With Drew Lock shipped to Seattle in the Wilson trade, only Brett Rypien, tendered a non-guaranteed contract on Monday, remains from last season's quarterback room. The Broncos will look to add another a player over the next few weeks.
They have more pressing needs.
Looking to add at edge rusher, as of 8 p.m., most of the top players remain on the board, save for for Haason Reddick (three-year, $45 million to Eagles) and Emmanuel Ogbah (four-year, $65 million to stay with Dolphins).
The Broncos have interest Arizona veteran Chandler Jones. At 32, he's a year younger than Von Miller and owns double digit sacks in six of the last seven seasons. He finished with 10.5 a year ago, but only produced 5.5 over his final 14 games. He brings familiarity with coach Nathaniel Hackett, who was an assistant at Syracuse in two overlapping seasons with Jones.
Randy Gregory, 29, is another possibility. The Broncos have called on him, per sources, but multiple teams are involved. Gregory can be a dynamic player, but has struggled with availability due to injuries and suspensions. The former Nebraska star matched his career-high with six sacks last season in 12 games.
Von would be welcomed back with open arms by Broncos Country. The Broncos have interest in a reunion, but at the right price. With nine sacks over the final eight games, including the Super Bowl victory, Miller put himself in position to land a two-year contract in the neighborhood of $36 million. Denver hesitated paying Von $17 million last season, so it's unlikely they would pay more for a player who turns 33 this month. In other words, there would have to be a compromise on both ends and for the Rams and other contenders not to get into a bidding war for Von to return.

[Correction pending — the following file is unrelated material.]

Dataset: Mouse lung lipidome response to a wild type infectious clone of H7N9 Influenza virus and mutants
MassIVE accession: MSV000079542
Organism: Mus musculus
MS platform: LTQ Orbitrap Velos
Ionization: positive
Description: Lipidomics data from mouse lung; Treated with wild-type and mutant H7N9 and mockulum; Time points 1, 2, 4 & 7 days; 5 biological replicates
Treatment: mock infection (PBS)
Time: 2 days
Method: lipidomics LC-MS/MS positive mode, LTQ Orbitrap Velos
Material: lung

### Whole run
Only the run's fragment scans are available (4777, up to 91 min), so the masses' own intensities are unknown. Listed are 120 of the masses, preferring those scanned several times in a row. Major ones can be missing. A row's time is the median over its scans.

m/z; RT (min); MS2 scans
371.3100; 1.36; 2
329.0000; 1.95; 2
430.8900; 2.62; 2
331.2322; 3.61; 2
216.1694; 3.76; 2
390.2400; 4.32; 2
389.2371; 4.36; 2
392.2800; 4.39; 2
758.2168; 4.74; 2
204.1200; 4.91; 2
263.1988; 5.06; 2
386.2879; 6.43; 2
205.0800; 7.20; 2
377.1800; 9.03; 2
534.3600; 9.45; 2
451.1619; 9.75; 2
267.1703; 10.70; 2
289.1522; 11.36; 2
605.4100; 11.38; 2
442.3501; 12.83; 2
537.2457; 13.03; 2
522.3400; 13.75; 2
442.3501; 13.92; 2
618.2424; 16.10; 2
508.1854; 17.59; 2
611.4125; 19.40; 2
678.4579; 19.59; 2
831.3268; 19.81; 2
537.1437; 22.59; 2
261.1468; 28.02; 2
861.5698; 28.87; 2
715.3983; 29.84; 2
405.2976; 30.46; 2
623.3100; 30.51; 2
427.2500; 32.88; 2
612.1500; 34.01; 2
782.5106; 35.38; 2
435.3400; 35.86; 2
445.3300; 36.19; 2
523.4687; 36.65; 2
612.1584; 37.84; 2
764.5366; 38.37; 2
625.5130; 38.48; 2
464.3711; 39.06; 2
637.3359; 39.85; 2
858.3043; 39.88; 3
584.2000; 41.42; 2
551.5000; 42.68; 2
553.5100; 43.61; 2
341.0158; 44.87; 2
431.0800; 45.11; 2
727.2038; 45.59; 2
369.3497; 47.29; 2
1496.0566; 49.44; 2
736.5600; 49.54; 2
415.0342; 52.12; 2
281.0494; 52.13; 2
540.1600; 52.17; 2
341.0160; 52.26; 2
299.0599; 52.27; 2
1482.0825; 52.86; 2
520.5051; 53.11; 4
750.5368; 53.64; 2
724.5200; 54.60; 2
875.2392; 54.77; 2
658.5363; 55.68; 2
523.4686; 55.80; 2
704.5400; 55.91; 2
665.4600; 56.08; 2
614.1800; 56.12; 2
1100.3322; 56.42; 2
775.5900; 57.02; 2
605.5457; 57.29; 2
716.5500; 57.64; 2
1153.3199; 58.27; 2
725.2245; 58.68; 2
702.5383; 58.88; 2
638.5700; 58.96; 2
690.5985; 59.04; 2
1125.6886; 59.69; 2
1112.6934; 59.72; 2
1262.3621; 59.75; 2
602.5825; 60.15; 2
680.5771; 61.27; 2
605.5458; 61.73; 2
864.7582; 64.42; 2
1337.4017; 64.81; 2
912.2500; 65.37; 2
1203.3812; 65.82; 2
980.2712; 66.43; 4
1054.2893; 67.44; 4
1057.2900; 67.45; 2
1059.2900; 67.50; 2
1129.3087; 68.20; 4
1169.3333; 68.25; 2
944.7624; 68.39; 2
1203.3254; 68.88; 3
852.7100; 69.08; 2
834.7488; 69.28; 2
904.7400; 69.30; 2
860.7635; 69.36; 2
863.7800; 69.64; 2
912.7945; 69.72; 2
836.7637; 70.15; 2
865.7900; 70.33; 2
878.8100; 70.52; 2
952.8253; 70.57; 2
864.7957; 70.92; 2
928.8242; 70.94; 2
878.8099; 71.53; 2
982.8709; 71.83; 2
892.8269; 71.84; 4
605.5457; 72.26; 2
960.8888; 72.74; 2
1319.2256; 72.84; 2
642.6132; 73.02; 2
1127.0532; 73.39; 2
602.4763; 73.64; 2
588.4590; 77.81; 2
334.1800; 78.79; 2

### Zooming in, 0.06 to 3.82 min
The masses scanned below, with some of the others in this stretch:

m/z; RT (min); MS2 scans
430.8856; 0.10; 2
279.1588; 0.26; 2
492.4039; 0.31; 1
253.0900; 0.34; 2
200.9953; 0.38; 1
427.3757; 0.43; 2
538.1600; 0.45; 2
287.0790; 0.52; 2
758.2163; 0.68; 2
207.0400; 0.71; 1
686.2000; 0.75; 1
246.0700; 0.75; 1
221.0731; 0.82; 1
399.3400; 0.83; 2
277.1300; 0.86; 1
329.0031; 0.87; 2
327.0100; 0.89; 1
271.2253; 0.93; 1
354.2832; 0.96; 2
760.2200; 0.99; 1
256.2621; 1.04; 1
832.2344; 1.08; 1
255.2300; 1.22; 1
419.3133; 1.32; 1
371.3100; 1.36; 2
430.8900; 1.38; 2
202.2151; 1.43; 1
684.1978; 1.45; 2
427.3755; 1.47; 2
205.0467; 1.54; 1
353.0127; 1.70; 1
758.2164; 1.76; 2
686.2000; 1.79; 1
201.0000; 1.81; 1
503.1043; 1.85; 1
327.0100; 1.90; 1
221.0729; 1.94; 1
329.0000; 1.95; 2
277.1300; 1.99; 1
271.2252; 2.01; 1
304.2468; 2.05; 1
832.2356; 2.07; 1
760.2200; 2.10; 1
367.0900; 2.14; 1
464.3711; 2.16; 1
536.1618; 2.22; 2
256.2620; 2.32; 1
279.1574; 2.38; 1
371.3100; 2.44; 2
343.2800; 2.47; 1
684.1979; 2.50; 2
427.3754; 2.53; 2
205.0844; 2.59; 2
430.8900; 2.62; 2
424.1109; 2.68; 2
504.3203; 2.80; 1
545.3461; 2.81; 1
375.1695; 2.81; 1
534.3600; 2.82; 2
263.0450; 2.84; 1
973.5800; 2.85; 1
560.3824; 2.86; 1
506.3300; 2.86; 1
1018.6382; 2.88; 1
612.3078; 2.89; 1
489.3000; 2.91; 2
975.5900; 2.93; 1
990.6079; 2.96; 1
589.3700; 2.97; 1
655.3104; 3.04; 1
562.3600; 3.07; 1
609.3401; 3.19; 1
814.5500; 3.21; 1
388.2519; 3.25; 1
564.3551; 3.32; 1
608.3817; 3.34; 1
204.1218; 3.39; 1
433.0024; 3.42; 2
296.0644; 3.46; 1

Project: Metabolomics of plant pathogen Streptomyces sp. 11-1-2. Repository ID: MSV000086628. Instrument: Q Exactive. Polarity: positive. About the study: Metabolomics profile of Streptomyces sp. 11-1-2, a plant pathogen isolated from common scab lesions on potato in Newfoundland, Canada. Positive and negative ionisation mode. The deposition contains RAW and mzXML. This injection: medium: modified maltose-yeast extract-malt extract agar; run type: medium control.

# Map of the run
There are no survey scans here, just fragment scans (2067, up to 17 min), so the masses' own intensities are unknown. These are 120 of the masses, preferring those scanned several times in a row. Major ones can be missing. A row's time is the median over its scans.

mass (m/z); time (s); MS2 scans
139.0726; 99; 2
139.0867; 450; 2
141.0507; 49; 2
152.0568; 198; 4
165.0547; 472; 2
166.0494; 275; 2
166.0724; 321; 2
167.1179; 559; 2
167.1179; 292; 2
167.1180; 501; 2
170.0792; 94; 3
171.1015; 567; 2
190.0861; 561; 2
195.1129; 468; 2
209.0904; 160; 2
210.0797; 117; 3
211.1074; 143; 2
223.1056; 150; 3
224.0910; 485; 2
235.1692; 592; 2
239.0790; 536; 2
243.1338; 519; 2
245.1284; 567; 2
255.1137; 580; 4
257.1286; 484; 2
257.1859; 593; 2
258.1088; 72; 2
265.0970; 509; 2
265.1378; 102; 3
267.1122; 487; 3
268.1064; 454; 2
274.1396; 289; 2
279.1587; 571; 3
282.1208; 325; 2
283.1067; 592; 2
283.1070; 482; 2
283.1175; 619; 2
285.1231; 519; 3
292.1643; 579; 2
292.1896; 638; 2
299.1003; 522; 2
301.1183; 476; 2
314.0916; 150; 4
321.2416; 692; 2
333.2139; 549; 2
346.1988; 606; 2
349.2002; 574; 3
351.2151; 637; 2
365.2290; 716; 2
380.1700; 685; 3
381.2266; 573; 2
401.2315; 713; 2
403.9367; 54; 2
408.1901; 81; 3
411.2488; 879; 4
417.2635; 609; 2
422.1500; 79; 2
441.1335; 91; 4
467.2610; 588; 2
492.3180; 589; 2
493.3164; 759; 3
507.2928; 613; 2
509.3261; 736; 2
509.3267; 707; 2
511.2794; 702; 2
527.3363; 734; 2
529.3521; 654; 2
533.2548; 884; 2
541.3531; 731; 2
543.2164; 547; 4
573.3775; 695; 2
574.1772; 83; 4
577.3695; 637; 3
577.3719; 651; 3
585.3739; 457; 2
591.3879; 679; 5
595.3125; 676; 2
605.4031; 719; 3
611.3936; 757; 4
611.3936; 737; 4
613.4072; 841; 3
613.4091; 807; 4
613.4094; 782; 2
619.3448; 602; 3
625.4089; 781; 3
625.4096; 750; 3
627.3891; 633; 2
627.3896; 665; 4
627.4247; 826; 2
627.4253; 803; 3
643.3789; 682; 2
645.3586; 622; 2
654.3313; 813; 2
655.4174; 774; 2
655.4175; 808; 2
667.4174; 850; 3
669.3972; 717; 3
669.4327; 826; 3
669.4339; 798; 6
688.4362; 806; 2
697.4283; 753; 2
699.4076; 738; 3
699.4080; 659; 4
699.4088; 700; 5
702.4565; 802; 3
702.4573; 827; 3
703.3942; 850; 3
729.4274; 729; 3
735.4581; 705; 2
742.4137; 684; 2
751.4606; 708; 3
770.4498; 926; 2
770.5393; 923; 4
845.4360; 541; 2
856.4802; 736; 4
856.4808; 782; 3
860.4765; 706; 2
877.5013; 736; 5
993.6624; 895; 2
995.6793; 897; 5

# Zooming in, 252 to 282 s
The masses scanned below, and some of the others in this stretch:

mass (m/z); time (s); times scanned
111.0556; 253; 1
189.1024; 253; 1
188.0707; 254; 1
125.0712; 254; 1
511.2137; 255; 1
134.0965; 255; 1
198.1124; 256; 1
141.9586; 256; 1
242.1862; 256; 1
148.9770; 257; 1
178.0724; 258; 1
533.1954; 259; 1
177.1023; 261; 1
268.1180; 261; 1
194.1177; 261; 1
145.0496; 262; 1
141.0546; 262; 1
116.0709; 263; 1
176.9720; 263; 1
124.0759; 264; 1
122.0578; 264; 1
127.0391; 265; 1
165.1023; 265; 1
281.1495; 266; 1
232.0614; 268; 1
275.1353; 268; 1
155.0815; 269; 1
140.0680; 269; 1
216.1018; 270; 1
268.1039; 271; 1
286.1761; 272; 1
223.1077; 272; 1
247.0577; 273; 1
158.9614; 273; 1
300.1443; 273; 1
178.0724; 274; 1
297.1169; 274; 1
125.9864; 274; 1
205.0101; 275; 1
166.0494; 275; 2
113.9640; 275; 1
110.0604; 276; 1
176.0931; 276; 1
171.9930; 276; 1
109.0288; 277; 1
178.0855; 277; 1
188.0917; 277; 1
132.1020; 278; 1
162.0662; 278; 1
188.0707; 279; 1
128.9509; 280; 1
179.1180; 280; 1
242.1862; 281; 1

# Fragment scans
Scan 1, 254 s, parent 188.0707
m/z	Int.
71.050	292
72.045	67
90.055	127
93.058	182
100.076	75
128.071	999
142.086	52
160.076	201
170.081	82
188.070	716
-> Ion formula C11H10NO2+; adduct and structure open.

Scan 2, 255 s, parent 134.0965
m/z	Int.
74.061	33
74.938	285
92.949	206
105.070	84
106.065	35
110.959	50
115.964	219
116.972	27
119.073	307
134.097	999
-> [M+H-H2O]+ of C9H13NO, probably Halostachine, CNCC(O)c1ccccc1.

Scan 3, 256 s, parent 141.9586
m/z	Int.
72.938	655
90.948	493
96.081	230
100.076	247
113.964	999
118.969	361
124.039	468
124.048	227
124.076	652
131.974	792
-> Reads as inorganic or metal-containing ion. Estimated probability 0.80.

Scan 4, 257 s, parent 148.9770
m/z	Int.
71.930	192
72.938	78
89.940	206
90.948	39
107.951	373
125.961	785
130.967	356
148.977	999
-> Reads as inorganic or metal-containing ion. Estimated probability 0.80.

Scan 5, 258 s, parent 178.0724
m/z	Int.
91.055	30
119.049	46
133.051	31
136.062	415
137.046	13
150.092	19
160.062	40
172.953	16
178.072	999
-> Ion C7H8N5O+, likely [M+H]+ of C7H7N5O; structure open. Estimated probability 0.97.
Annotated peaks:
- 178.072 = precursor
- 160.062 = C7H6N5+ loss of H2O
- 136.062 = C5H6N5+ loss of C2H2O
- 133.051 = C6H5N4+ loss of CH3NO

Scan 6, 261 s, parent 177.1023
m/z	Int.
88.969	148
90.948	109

The idea of a proven veteran is simple: The Broncos want results and a platform to set up Bradley Chubb to rebound. Chubb nearly set the all-time rookie sack record and reached a Pro Bowl in 2020, but knee and ankle injuries have sabotaged nearly two full seasons. He enters his fifth year, trying to bounce back. No decision has yet been made on whether to tender Malik Reed a contract. He is been a valuable reserve and spot starter the past three seasons.
As for cornerback, it remains one of the priciest free agent items, and it did not disappoint on the first day. J.C. Jackson agreed to a five-year, $82.5 million contract with the Chargers. Denver is seeking a complementary player to pair with Patrick Surtain II and Ronald Darby. Darious Williams of the Rams could be a fit, and it's fair to wonder if Chris Harris Jr. could return as a veteran presence.
Regarding right tackle, there are some interesting options if the Broncos choose not to seek the primary answer in a deep draft the position. The Cowboys could cut La'el Collins, who has dealt with injuries the past two seasons which creates pause, but is only 28. Dennis Kelly, 32, is a possible veteran to plug a hole at the position. The Broncos provided depth, if not a competitor for the starting job by tendering a contract to restricted free agent Calvin Anderson.
Monday, Denver also added depth on the interior line by signing former Packers guard Ben Braden. Another former Green Bay player, tackle Billy Turner, is now a free agent as well.